Over the weekend, I was trying to think of some tips to pass on to you in this week’s email newsletter.
And it occurred to me that some of the advice that Tim and I have given over the years probably isn’t true any more. Technology changes – and along with it, the best way to use it changes too. So I thought I’d get together a little list of things that I’m pretty sure we’ve advised in the past that just isn’t true any more.
I’ll maybe try to make this a regular-ish thing – as other changes occur to me, I can point them out to you in this newsletter.
So – here we go…
How to charge a battery
With a rechargeable battery like you get in a laptop, tablet or phone, you want it to keep its charge as well as possible. How well it keeps charge over time depends a lot on how you charge it.
The advice with old laptop batteries (NiMH batteries) was to charge them fully while they were turned off, then let the battery go all the way down to zero as you used them. (That stopped them building up a charging “memory”.)
But with modern batteries (Li-ion batteries) – doing that will actually decrease their working lifetime. So here’s the current recommendation for charging up your gadgets:
1. During the week, try to keep the battery charge between around 30% and 80% – don’t fully charge the battery too often, and definitely don’t let it run out (that’s really bad for a modern battery).
2. It’s okay to use the device while it’s charging, so long as it’s not getting too hot. If it starts to feel hot in your hand, turn off the screen and leave it to charge.
3. At least once a week, leave your tablet or phone turned on and plugged in with the screen off for at least an hour, so it can do back-ups.
Bluetooth and WiFi
On the topic of battery, this is something else that changed dramatically a few years ago.
So, Bluetooth is just the name of a type of connection (a bit like WiFi) that your phone can make with other devices. It’s used for connecting to a smartwatch, or a keyboard, or a speaker – things like that.
When Bluetooth first came in on mobile phones, it was “active”. So if you had it turned on, it was constantly scanning for something to connect to. And that didn’t half eat your battery! It was awful – if I’d turned it on to play some music and then forgotten to turn it off again, it drained my battery in about an hour.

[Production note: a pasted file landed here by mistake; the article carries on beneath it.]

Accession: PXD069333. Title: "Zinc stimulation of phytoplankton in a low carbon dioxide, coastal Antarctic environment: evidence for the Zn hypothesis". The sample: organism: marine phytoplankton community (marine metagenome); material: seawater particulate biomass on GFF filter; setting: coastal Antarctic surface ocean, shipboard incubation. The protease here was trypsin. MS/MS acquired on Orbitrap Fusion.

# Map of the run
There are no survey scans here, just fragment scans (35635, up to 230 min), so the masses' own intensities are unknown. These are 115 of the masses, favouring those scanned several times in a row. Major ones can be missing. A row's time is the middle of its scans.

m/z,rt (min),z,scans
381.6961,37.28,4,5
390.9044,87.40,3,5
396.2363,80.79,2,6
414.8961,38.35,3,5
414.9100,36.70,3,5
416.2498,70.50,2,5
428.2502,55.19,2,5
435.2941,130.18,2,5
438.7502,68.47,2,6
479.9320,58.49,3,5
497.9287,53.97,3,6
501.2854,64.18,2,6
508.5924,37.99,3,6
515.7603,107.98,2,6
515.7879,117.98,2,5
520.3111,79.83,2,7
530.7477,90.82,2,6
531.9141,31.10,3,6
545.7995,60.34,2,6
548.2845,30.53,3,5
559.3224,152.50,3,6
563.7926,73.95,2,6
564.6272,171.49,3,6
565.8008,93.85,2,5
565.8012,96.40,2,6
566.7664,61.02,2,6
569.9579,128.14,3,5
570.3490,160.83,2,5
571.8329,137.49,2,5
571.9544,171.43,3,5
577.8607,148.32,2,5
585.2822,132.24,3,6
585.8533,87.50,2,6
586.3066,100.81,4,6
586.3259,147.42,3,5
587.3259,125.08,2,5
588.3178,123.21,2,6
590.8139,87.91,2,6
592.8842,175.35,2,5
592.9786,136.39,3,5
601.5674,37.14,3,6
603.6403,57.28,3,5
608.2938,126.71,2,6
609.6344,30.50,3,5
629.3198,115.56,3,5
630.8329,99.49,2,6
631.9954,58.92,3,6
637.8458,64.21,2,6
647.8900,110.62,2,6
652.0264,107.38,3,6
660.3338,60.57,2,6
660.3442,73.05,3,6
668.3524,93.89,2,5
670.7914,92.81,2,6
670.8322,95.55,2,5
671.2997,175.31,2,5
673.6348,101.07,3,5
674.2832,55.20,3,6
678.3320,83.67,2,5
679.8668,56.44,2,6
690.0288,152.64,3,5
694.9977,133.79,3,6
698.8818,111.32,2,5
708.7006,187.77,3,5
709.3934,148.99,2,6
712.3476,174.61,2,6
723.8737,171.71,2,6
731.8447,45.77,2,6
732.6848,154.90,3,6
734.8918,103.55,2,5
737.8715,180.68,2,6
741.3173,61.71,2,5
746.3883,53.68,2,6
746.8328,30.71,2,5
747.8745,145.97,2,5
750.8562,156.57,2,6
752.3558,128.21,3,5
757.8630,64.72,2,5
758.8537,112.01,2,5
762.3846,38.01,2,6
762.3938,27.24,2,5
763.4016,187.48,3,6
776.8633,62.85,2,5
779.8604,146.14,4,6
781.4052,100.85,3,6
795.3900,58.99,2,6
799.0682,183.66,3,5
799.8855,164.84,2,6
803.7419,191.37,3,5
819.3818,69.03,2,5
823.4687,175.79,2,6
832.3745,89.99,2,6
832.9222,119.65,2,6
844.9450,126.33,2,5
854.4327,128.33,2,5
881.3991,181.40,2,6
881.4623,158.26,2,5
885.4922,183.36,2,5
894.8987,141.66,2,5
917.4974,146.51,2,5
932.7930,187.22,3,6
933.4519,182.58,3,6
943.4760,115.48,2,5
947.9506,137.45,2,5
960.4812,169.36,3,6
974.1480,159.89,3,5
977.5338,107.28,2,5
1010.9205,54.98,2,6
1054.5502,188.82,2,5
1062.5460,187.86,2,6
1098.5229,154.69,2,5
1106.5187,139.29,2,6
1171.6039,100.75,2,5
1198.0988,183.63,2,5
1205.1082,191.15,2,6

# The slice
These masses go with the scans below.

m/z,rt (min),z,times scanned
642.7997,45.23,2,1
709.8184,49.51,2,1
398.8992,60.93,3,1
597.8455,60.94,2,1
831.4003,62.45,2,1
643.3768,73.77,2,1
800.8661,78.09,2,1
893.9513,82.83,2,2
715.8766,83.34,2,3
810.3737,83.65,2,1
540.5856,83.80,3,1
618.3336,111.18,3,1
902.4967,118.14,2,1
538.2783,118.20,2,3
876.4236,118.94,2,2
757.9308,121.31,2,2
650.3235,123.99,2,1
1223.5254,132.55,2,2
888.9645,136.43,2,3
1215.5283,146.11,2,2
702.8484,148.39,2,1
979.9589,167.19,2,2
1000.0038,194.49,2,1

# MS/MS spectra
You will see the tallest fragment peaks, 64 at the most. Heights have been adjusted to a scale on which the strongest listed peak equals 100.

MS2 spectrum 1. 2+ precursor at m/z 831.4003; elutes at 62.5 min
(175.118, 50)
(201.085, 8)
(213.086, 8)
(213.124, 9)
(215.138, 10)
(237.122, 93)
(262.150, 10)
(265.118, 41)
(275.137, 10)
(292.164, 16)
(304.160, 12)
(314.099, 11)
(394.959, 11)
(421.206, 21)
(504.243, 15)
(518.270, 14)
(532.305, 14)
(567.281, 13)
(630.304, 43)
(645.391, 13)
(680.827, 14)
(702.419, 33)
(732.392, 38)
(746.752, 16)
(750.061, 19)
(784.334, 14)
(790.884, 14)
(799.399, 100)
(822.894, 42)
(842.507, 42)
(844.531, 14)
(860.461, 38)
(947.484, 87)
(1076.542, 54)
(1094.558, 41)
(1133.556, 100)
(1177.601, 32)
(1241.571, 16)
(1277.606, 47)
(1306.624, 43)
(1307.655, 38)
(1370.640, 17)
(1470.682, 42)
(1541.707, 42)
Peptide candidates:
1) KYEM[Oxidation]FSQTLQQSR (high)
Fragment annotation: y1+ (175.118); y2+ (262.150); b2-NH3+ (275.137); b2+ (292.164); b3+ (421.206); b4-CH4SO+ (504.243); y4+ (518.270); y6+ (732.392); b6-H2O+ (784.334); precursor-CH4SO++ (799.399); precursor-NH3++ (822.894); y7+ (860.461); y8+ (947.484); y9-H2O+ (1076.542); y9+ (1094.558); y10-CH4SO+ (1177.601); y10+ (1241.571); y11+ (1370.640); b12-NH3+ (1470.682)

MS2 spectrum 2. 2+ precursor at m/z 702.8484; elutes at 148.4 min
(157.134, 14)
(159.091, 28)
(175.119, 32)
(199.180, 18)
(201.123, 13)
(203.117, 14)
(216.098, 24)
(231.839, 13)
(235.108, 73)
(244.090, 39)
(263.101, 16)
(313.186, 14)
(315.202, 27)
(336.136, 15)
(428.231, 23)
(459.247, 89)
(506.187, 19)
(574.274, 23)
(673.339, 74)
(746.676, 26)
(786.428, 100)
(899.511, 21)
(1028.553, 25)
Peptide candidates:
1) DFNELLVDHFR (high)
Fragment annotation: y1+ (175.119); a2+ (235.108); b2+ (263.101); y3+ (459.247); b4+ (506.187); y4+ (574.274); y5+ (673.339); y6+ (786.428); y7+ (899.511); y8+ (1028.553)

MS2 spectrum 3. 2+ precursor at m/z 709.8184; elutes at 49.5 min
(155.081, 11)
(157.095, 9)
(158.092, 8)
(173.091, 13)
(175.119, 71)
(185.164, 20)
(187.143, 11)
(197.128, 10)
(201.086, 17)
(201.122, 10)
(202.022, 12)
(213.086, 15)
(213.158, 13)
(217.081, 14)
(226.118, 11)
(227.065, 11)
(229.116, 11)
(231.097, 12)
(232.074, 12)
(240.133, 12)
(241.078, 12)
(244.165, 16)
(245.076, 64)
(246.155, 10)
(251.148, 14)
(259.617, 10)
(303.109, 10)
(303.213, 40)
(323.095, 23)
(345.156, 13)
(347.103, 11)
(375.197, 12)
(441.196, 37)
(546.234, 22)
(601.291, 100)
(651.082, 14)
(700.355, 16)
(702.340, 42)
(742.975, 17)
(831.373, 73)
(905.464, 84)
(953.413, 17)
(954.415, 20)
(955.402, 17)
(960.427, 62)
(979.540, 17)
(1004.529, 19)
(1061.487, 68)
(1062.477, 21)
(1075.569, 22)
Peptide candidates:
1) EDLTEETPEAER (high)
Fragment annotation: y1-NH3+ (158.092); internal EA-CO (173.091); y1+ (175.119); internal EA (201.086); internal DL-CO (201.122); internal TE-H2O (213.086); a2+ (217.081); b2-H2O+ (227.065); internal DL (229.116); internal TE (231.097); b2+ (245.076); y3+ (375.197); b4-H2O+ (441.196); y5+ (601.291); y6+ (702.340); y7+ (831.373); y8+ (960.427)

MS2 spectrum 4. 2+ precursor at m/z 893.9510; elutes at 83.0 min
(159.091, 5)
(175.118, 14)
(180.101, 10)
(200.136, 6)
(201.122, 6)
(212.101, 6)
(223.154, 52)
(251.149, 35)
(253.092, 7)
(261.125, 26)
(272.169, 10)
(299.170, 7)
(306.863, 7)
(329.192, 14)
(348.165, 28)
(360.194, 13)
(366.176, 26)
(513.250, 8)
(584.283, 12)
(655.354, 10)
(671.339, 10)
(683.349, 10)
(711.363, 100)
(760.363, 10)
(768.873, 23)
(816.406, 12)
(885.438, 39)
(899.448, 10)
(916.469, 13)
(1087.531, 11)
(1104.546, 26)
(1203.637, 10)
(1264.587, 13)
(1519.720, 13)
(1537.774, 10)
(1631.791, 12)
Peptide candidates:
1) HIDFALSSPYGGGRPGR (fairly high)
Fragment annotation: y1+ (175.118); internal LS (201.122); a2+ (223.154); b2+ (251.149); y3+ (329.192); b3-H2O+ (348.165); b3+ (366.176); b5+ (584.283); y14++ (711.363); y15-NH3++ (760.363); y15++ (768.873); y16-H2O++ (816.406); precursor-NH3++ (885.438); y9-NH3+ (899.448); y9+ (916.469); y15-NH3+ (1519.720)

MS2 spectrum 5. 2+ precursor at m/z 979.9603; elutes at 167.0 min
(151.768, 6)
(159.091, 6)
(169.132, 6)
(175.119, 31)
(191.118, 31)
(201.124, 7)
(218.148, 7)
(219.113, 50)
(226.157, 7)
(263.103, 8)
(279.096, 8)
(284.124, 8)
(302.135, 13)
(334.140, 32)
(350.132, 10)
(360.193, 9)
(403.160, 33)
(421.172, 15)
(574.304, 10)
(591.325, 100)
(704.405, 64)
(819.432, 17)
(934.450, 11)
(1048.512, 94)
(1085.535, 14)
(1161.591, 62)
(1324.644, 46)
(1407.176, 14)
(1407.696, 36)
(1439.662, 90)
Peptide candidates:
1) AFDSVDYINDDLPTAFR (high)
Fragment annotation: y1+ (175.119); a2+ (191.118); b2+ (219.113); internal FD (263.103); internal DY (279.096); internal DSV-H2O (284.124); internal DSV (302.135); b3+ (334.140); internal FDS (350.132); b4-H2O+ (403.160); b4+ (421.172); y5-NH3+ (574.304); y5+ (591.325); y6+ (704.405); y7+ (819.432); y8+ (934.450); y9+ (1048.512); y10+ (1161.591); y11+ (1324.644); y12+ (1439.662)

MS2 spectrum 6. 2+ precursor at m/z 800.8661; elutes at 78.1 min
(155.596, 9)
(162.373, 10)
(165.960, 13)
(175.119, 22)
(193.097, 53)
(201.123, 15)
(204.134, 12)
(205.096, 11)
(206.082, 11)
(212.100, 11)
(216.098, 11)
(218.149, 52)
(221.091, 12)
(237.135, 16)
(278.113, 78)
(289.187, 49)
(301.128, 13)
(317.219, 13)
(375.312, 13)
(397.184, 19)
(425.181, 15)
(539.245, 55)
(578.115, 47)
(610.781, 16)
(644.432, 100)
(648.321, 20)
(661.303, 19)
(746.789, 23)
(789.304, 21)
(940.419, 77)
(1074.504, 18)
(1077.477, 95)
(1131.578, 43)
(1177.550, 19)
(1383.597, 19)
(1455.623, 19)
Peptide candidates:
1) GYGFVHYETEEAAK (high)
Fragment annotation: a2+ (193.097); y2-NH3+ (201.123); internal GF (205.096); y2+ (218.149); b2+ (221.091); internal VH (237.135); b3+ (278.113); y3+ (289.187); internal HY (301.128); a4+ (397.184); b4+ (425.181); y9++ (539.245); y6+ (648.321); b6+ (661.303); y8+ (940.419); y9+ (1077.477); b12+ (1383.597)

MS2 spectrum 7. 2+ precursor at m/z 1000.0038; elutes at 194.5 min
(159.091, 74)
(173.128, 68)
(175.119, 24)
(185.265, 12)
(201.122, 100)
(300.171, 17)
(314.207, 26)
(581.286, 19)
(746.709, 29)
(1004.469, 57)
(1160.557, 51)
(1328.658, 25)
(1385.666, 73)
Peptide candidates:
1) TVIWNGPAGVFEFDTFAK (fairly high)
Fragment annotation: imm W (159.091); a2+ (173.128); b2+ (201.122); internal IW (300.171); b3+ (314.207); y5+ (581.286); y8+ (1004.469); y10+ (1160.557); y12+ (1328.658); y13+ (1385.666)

WiFi was similar – so if you had the WiFi turned on on your phone, but weren’t actually connected to a network, it would be constantly looking for one.
So the advice was to only turn on Bluetooth when you were actually using it, and to turn WiFi off when you left the house.
Thankfully, you don’t have to do that now. Apple and Google both changed the way Bluetooth and WiFi work so that they only scan for networks when you actually ask them to. Gosh – what a novel idea! So they now only use up battery when you’re actually connected.
Last one (for now).
If you have PC or laptop, you need to have anti-virus software to keep you safe from nasties. Microsoft include one as part of Windows, but the received wisdom for many years was that it wasn’t as good as other anti-virus programs.
That’s all changed now. For an ordinary user, the built-in Windows Defender software is every bit as good as the Nortons and McAfees of the world – and it doesn’t cost you a penny. If you’re part of an organisation that uses a network (like Helpful Books), it makes sense to have a specialist program – we use one made by Kaspersky. But for a standard home user – save your money!
That’s it from me for this week.